If you’re divorced, you may qualify for spousal benefits based on your ex-spouse’s work record, provided your marriage lasted at least 10 years, you’re currently unmarried, and your ex-spouse is eligible for benefits. If your ex-spouse is alive, you generally need to be at least 62, and if they’ve passed away, your benefits are akin to those of a widow or widower.

Spousal Benefits for Widows and Widowers

A widow or widower can receive up to 100% of their deceased spouse’s benefit if they’ve reached full retirement age at the time of application. The percentage is slightly reduced for those between 60 and full retirement age and can be as low as 71%. Disabled individuals can apply from age 50 onwards.
Credits earned by the deceased spouse for at least 10 years make the surviving spouse eligible for benefits. It’s advisable to wait until retirement age to maximize the benefit amount. If the spouse passes away while receiving spousal benefits, notifying Social Security is crucial as the benefit converts to a survivor benefit of 100%.

Spousal Benefits Loopholes

Spousal benefits can have certain loopholes, and two notable strategies are the “File and Suspend” strategy and “Deemed Filing.”

  • File and Suspend Strategy: This strategy involved one spouse filing for Social Security benefits and then suspending them. While suspended, the other spouse could claim spousal benefits based on the first spouse’s earnings. However, changes to Social Security rules in 2016 restricted the use of this strategy.
  • Deemed Filing: Deemed filing occurs when an individual applies for either their retirement benefit or a spousal benefit, and the Social Security Administration “deems” them to have filed for both.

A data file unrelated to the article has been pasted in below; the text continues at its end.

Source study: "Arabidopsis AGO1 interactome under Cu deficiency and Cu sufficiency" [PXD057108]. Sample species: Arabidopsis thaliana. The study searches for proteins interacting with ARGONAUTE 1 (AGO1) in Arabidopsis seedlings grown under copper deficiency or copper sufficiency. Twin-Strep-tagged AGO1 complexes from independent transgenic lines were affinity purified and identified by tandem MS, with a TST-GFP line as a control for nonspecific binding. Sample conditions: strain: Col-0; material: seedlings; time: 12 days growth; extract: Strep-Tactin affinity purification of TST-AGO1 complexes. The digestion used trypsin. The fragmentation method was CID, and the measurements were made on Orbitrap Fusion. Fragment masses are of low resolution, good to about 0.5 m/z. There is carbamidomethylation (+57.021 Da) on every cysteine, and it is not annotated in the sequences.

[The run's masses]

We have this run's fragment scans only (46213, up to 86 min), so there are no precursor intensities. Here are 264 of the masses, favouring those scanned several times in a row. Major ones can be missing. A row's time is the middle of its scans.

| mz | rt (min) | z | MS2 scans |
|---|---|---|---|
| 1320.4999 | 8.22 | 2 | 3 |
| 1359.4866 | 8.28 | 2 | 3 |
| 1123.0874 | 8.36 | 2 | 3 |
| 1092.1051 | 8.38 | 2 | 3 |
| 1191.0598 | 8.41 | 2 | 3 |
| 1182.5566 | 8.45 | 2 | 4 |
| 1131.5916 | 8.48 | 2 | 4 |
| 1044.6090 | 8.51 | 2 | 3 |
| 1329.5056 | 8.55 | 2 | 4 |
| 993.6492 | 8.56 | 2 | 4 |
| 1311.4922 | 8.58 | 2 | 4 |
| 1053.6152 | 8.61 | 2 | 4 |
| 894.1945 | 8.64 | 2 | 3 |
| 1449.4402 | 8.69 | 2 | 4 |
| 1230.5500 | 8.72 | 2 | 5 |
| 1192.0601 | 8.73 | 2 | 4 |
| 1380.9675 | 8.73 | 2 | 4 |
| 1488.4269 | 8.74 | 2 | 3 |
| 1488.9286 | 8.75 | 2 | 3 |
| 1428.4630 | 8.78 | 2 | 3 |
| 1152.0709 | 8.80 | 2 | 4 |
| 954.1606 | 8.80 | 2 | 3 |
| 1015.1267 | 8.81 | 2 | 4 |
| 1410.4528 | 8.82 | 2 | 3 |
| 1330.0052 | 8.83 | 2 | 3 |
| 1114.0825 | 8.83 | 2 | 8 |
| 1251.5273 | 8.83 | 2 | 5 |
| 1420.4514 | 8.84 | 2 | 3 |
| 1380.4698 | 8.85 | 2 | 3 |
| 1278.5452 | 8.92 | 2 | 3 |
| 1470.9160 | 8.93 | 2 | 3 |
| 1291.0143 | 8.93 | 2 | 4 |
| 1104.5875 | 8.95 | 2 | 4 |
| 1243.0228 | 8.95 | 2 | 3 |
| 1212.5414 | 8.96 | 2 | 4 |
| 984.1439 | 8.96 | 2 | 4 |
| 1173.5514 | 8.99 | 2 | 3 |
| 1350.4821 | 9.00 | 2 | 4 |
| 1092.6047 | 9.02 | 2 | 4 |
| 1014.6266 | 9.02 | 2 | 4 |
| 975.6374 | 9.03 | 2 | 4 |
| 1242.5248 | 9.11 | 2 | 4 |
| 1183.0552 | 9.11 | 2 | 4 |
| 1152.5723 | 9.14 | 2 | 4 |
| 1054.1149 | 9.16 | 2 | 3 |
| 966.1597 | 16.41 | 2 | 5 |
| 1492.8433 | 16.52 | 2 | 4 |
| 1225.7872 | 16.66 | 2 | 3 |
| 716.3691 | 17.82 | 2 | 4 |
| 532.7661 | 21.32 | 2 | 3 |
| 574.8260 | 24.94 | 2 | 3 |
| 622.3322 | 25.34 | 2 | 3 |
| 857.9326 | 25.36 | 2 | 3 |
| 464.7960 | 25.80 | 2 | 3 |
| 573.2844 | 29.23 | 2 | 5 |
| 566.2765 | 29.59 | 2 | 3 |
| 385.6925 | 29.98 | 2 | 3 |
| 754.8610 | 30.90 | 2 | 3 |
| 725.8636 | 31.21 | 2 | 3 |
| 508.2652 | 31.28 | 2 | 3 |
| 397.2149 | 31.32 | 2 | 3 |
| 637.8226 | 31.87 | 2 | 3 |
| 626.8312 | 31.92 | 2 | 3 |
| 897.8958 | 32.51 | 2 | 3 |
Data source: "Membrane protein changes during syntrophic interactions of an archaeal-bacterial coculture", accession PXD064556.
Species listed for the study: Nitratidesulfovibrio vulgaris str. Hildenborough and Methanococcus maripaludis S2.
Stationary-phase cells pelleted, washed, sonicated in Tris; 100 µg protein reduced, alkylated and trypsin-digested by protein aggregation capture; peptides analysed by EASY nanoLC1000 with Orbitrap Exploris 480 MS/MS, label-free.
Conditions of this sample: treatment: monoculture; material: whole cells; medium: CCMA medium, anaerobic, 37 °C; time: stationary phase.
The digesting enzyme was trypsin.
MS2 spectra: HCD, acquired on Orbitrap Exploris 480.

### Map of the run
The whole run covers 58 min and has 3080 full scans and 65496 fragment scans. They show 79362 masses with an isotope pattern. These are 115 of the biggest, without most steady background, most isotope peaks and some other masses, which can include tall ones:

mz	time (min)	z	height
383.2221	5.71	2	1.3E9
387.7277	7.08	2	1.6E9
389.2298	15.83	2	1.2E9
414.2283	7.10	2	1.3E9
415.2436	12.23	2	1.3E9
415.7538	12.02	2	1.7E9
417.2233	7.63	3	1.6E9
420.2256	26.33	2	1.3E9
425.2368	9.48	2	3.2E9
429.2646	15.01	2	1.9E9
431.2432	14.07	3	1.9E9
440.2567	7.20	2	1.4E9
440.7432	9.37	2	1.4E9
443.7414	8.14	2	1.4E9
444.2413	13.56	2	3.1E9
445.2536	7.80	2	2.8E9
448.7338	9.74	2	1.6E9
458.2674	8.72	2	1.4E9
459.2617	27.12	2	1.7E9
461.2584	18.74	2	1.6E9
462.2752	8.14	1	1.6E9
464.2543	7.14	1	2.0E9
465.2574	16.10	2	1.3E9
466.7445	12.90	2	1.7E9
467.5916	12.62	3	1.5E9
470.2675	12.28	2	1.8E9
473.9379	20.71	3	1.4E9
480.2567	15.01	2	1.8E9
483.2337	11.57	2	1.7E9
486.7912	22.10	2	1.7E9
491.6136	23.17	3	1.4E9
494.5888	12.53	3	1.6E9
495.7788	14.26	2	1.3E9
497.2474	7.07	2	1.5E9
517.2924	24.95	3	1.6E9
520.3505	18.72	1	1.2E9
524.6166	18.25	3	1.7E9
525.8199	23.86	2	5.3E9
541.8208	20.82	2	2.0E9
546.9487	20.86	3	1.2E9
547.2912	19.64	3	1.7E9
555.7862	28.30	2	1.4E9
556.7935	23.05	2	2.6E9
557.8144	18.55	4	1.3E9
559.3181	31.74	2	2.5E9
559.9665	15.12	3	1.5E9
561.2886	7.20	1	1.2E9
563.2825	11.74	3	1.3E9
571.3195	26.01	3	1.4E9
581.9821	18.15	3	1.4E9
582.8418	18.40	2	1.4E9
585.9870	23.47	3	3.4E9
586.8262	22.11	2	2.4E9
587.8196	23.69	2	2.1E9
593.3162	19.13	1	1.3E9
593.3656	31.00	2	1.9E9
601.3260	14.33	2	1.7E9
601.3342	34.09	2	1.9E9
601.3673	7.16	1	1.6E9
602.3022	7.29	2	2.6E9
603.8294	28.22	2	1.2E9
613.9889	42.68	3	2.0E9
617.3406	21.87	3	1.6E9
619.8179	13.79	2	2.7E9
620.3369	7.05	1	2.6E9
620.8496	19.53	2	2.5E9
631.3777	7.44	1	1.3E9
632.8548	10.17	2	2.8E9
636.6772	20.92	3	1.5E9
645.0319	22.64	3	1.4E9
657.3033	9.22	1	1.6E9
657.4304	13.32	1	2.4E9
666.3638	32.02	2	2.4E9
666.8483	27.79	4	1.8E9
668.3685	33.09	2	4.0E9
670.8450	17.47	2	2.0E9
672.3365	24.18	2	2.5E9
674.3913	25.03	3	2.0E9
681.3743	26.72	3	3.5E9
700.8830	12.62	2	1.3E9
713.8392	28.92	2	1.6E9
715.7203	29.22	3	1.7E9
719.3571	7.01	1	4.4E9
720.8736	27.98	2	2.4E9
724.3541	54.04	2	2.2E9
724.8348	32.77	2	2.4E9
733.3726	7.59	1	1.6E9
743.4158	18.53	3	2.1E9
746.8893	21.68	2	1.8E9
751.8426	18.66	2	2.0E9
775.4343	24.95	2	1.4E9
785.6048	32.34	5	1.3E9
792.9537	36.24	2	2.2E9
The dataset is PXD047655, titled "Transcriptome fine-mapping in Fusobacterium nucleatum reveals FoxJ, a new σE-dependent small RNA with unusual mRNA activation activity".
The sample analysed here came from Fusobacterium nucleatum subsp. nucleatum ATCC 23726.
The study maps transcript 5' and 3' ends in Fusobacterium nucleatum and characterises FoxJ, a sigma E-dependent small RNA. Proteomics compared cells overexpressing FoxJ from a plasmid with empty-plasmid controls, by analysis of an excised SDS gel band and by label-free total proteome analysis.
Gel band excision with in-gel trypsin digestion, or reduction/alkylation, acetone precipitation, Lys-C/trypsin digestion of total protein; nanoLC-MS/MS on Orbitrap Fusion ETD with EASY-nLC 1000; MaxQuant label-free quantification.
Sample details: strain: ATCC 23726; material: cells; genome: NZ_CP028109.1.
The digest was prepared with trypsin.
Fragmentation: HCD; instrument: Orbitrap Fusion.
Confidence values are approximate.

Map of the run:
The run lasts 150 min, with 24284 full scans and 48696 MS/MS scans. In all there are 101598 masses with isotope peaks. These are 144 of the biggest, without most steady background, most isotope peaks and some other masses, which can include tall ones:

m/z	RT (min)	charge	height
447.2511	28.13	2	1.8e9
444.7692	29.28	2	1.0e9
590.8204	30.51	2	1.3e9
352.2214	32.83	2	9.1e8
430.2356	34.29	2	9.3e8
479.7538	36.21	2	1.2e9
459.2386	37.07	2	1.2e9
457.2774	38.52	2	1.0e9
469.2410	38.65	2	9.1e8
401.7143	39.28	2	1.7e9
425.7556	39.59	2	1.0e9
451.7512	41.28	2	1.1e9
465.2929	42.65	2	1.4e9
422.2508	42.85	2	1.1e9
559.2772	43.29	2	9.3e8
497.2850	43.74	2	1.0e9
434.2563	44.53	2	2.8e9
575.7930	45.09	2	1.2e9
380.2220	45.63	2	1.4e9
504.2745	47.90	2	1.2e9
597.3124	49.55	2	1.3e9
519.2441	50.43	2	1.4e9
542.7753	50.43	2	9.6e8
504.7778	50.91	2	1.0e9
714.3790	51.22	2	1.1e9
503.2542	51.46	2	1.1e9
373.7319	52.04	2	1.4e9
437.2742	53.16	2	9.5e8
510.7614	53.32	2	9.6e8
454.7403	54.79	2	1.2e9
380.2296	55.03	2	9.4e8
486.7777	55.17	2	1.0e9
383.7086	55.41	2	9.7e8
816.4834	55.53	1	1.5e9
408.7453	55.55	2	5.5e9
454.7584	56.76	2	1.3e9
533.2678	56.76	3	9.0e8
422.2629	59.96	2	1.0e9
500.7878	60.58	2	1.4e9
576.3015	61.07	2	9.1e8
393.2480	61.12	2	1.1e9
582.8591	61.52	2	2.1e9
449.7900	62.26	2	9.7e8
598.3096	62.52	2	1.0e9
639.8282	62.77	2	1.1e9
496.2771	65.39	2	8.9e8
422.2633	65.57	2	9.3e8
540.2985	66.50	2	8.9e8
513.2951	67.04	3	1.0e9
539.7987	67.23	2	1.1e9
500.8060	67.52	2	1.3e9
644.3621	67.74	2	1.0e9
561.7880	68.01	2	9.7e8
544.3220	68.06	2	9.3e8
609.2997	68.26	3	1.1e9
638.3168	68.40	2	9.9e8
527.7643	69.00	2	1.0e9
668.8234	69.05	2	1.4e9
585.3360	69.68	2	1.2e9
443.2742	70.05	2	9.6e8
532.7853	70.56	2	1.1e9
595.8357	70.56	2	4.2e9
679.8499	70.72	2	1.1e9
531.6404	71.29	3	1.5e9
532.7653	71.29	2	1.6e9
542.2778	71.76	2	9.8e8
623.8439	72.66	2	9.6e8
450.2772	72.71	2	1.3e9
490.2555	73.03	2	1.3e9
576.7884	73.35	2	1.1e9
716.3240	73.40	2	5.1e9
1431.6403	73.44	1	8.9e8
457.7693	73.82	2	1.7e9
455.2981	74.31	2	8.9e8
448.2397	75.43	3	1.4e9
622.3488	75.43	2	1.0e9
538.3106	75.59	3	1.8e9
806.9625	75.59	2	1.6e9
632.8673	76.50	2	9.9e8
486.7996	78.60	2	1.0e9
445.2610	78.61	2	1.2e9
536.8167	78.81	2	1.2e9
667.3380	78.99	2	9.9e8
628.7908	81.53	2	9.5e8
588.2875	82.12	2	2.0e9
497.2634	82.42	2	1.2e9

This strategy prevents individuals from first taking only the spousal benefit and switching to their own later or vice versa.
It’s important to note that Social Security rules and strategies can evolve, and individuals should stay informed about the current regulations.

Strategies for Maximizing Spousal Benefits

Maximizing spousal benefits involves considering various strategies tailored to specific situations:

  • Strategy for Late Claimers: Waiting until full retirement age or even beyond can maximize spousal benefits. Delaying benefits results in a higher percentage of the primary earner’s benefit.
  • Strategy for Divorced Spouses: Divorced spouses may be eligible for spousal benefits if the marriage lasts 10 years. Waiting until full retirement age can enhance benefits, and divorced individuals can claim benefits even if their ex-spouse hasn’t applied.
  • Strategy for Widowed Spouses: Widowed spouses can maximize benefits by waiting until full retirement age or beyond. Claiming survivor benefits can be a strategic choice, and individuals can switch between their own and survivor benefits to optimize their overall income.
    These strategies underscore the importance of understanding the nuances of Social Security rules and making informed decisions based on individual circumstances.

How can a lawyer help you with Social Security Spousal Benefits?

A Social Security Disability Attorney can be instrumental in navigating the complexities of Social Security Spousal Benefits. (Learn more about what social security disability lawyers do? )

They can assist in determining eligibility, optimizing claiming strategies, and addressing specific situations like divorce or the death of a spouse.
Their expertise can be invaluable in making well-informed decisions that align with individual financial goals. Furthermore, they will guide you to pursue spousal social security benefits after death. 

FAQs on Spousal Social Security Benefits

Social Security spousal benefits allow eligible spouses to receive some of their partner's Social Security earnings. The amount is generally up to 50% of the higher-earning spouse's benefit.
Yes, you can collect half of your spouse's Social Security at 62, but the benefit amount is reduced. Waiting until your full retirement age (FRA) can maximize the spousal benefit.
The maximum spousal Social Security benefit is 50% of the higher-earning spouse's full retirement benefit amount.
To switch from your own Social Security benefit to a spousal benefit, you must be eligible for both benefits and coordinate with the Social Security Administration. It's advisable to consult with the SSA for a smooth transition.